Sergio Guadarrama

Language Grounding and Robotics

Grounding Spatial Relations for Human-Robot Interaction


We propose a system for human-robot interaction that learns both models for spatial prepositions and for object recognition. Our system grounds the meaning of an input sentence in terms of visual percepts coming from the robot's sensors in order to send an appropriate command to the PR2 or respond to spatial queries. To perform this grounding, the system recognizes the objects in the scene, determines which spatial relations hold between those objects, and semantically parses the input sentence. The proposed system uses the visual and spatial information in conjunction with the semantic parse to interpret statements that refer to objects (nouns), their spatial relationships (prepositions), and to execute commands (actions). The semantic parse is inherently compositional, allowing the robot to understand complex commands that refer to multiple objects and relations such as: “Move the cup close to the robot to the area in front of the plate and behind the tea box”. Our system correctly parses 94% of the 210 online test sentences, correctly interprets 91% of the correctly parsed sentences, and correctly executes 89% of the correctly interpreted sentences.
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Approximate robotic mapping from sonar data by modeling perceptions with antonyms

Information Sciences 10 

This work, inspired by the idea of “Computing with Words and Perceptions” proposed by Zadeh, focuses on how to transform measurements into perceptions for the problem of map building by Autonomous Mobile Robots. We propose to model the perceptions obtained from sonar-sensors as two grid maps: one for obstacles and another for empty-spaces. The rules used to build and integrate these maps are expressed by linguistic descriptions and modeled by fuzzy rules. The main difference of this approach from other studies reported in the literature is that the method presented here is based on the hypothesis that the concepts “occupied” and “empty” are antonyms rather than complementary (as it happens in probabilistic approaches), or independent (as it happens in the previous fuzzy models).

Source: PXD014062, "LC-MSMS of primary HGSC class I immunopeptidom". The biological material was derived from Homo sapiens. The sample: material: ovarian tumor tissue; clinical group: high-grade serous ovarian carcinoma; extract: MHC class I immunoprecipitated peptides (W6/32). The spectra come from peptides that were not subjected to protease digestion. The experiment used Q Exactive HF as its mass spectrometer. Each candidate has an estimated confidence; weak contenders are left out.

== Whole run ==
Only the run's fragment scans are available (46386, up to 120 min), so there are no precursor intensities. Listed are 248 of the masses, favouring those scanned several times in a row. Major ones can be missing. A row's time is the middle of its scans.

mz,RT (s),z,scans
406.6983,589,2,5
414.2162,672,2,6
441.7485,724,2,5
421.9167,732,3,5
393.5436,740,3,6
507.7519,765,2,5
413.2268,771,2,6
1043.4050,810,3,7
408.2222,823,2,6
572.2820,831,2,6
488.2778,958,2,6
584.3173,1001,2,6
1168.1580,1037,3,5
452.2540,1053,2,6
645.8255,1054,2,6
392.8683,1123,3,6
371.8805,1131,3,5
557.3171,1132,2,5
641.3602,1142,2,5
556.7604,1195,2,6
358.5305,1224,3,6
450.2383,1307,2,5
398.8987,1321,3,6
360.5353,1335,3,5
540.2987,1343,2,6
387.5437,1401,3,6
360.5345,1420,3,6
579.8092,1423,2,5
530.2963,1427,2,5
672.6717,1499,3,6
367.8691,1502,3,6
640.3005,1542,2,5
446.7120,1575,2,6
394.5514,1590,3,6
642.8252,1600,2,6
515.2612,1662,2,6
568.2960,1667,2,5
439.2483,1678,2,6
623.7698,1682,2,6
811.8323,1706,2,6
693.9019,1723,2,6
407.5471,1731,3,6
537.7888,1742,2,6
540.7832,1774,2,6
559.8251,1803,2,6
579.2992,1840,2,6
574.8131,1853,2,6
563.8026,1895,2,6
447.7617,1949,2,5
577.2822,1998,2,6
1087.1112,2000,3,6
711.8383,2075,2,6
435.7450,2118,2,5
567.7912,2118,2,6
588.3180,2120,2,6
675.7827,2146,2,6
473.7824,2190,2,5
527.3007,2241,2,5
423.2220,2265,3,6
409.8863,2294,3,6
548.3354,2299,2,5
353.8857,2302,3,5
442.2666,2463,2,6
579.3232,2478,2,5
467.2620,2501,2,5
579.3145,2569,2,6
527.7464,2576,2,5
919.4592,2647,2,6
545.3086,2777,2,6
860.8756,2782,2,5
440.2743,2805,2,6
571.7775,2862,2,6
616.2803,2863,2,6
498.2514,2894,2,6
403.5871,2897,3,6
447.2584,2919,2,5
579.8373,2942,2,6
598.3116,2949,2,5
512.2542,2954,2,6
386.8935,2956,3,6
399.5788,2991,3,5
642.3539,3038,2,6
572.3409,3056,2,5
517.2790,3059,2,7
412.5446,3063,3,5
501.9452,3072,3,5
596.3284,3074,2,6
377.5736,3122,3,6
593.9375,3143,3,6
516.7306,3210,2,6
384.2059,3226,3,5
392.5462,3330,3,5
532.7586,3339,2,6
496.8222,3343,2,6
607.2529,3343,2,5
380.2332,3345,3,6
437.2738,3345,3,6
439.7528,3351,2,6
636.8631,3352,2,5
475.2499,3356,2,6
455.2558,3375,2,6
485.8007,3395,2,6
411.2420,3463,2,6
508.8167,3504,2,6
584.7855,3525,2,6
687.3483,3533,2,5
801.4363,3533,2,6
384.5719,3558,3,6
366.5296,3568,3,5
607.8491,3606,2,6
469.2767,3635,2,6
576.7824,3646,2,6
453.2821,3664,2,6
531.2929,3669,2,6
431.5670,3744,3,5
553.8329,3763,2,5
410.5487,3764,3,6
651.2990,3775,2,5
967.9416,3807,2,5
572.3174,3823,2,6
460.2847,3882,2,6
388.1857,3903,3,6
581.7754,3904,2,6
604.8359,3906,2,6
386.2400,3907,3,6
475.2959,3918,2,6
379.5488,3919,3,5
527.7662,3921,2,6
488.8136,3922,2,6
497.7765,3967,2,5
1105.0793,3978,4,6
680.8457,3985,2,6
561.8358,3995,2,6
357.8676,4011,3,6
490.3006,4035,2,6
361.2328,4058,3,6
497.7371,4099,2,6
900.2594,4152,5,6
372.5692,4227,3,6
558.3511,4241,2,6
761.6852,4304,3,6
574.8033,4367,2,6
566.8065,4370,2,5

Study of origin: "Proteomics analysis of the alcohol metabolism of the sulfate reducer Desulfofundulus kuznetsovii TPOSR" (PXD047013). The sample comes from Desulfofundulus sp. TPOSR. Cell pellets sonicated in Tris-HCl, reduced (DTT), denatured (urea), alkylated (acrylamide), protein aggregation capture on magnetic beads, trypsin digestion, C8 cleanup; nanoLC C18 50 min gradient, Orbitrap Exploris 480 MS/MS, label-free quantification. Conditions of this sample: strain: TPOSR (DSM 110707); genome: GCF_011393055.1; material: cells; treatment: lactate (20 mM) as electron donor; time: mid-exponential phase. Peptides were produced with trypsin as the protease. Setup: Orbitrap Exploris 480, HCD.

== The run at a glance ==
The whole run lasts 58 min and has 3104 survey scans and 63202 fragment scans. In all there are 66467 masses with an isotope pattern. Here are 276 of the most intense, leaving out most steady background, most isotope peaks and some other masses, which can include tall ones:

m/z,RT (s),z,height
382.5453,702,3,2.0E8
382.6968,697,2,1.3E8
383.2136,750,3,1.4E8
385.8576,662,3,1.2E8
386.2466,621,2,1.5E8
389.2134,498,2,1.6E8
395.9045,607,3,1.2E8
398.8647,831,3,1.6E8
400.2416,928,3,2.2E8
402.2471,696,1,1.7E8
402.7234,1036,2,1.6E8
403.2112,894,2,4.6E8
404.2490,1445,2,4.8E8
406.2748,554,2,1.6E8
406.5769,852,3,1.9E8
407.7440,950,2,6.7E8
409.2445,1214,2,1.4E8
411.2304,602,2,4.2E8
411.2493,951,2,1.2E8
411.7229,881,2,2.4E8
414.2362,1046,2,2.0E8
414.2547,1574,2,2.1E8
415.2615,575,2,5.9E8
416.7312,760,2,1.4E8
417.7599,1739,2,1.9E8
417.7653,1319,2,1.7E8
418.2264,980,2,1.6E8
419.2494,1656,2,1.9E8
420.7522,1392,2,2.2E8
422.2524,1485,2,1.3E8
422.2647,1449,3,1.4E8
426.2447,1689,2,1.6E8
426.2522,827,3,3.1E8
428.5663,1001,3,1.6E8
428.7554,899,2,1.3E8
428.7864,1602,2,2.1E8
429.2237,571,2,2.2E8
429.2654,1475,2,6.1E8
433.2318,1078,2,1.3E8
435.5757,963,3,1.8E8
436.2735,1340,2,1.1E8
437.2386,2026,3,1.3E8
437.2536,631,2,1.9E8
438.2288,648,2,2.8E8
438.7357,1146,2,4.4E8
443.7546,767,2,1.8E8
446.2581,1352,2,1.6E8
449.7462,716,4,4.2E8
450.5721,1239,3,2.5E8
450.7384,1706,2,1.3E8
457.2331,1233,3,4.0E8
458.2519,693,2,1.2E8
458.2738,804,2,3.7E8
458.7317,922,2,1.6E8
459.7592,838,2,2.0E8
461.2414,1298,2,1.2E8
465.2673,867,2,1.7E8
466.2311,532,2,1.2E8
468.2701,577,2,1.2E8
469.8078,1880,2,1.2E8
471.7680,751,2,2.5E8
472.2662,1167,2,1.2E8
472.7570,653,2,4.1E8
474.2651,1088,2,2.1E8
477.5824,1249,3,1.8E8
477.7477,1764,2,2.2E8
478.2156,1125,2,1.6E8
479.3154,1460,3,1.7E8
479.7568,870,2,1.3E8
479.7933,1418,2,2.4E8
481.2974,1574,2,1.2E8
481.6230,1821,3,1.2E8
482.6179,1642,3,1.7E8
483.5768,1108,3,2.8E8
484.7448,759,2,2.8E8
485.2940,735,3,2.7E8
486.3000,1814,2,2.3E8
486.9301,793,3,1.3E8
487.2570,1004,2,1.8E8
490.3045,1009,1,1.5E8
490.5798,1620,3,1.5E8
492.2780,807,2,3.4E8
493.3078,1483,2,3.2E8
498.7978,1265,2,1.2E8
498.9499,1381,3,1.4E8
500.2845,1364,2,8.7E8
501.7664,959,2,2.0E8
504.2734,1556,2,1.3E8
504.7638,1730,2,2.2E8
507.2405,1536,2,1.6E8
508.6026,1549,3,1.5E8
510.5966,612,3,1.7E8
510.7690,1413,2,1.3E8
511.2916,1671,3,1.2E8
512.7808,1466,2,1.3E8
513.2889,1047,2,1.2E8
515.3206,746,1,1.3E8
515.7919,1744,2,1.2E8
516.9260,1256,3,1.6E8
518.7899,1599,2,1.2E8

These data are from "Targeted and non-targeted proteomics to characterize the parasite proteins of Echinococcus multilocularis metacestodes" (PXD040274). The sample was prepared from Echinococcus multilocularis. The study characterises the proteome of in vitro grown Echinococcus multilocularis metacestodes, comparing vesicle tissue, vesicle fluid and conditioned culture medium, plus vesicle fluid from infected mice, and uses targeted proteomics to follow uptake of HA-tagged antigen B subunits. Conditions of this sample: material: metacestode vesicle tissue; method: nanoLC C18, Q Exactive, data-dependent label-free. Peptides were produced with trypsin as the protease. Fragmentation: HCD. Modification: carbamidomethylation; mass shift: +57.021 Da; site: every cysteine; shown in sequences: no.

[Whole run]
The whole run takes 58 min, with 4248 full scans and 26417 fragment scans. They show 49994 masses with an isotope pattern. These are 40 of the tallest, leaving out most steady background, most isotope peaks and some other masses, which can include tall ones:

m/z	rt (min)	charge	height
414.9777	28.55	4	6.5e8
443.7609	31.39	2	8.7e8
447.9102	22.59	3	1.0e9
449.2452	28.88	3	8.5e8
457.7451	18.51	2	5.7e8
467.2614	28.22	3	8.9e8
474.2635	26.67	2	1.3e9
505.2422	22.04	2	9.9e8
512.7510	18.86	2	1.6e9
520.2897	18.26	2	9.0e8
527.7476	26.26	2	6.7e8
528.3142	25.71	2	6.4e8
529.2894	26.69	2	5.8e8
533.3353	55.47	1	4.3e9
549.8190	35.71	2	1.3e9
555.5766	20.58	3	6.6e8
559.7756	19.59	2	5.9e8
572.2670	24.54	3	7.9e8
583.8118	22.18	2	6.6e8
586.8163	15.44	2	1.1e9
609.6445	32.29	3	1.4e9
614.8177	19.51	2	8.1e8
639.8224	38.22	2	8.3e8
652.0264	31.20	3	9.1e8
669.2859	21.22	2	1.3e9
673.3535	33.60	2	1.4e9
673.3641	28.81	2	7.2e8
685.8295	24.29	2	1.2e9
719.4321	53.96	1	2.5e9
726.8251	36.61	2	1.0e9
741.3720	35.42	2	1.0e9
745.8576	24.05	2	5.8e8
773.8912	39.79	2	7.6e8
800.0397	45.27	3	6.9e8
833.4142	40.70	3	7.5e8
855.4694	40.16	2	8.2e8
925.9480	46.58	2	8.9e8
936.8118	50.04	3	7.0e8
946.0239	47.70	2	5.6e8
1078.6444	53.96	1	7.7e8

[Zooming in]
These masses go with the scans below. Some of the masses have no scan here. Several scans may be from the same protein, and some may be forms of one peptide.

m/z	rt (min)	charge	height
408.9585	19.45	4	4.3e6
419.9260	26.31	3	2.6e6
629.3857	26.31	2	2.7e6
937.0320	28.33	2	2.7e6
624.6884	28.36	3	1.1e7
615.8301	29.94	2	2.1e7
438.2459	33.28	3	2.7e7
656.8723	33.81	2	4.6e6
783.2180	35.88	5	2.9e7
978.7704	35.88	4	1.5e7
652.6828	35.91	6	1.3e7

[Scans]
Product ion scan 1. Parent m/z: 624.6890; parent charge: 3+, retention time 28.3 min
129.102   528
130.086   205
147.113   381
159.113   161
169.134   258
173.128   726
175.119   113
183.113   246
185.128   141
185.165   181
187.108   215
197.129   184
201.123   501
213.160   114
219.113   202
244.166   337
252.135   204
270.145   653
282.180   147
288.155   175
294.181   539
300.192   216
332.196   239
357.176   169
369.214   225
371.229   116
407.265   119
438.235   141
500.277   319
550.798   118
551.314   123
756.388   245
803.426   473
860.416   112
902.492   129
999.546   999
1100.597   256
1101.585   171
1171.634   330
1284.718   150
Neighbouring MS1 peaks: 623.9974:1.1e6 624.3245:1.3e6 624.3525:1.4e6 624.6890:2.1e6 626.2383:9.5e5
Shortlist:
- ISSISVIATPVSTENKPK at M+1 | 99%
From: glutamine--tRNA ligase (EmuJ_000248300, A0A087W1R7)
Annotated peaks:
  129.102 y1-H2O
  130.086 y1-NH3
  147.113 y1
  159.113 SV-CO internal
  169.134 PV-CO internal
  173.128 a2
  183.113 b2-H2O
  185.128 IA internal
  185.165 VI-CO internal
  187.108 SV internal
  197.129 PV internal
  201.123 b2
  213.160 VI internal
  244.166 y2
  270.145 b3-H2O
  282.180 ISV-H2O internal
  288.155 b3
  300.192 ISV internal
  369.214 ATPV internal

Controlled experimentation with a real robot in three representative indoor environments has been performed and the results presented. We offer a qualitative and quantitative comparison of the estimated maps obtained by the probabilistic approach, the previous fuzzy method and the new antonyms-based fuzzy approach. It is shown that the maps obtained with the antonyms-based approach are better defined, capture better the shape of the walls and of the empty-spaces, and contain less errors due to rebounds and short-echoes. Furthermore, in spite of noise and low resolution inherent to the sonar-sensors used, the maps obtained are accurate and tolerant to imprecision.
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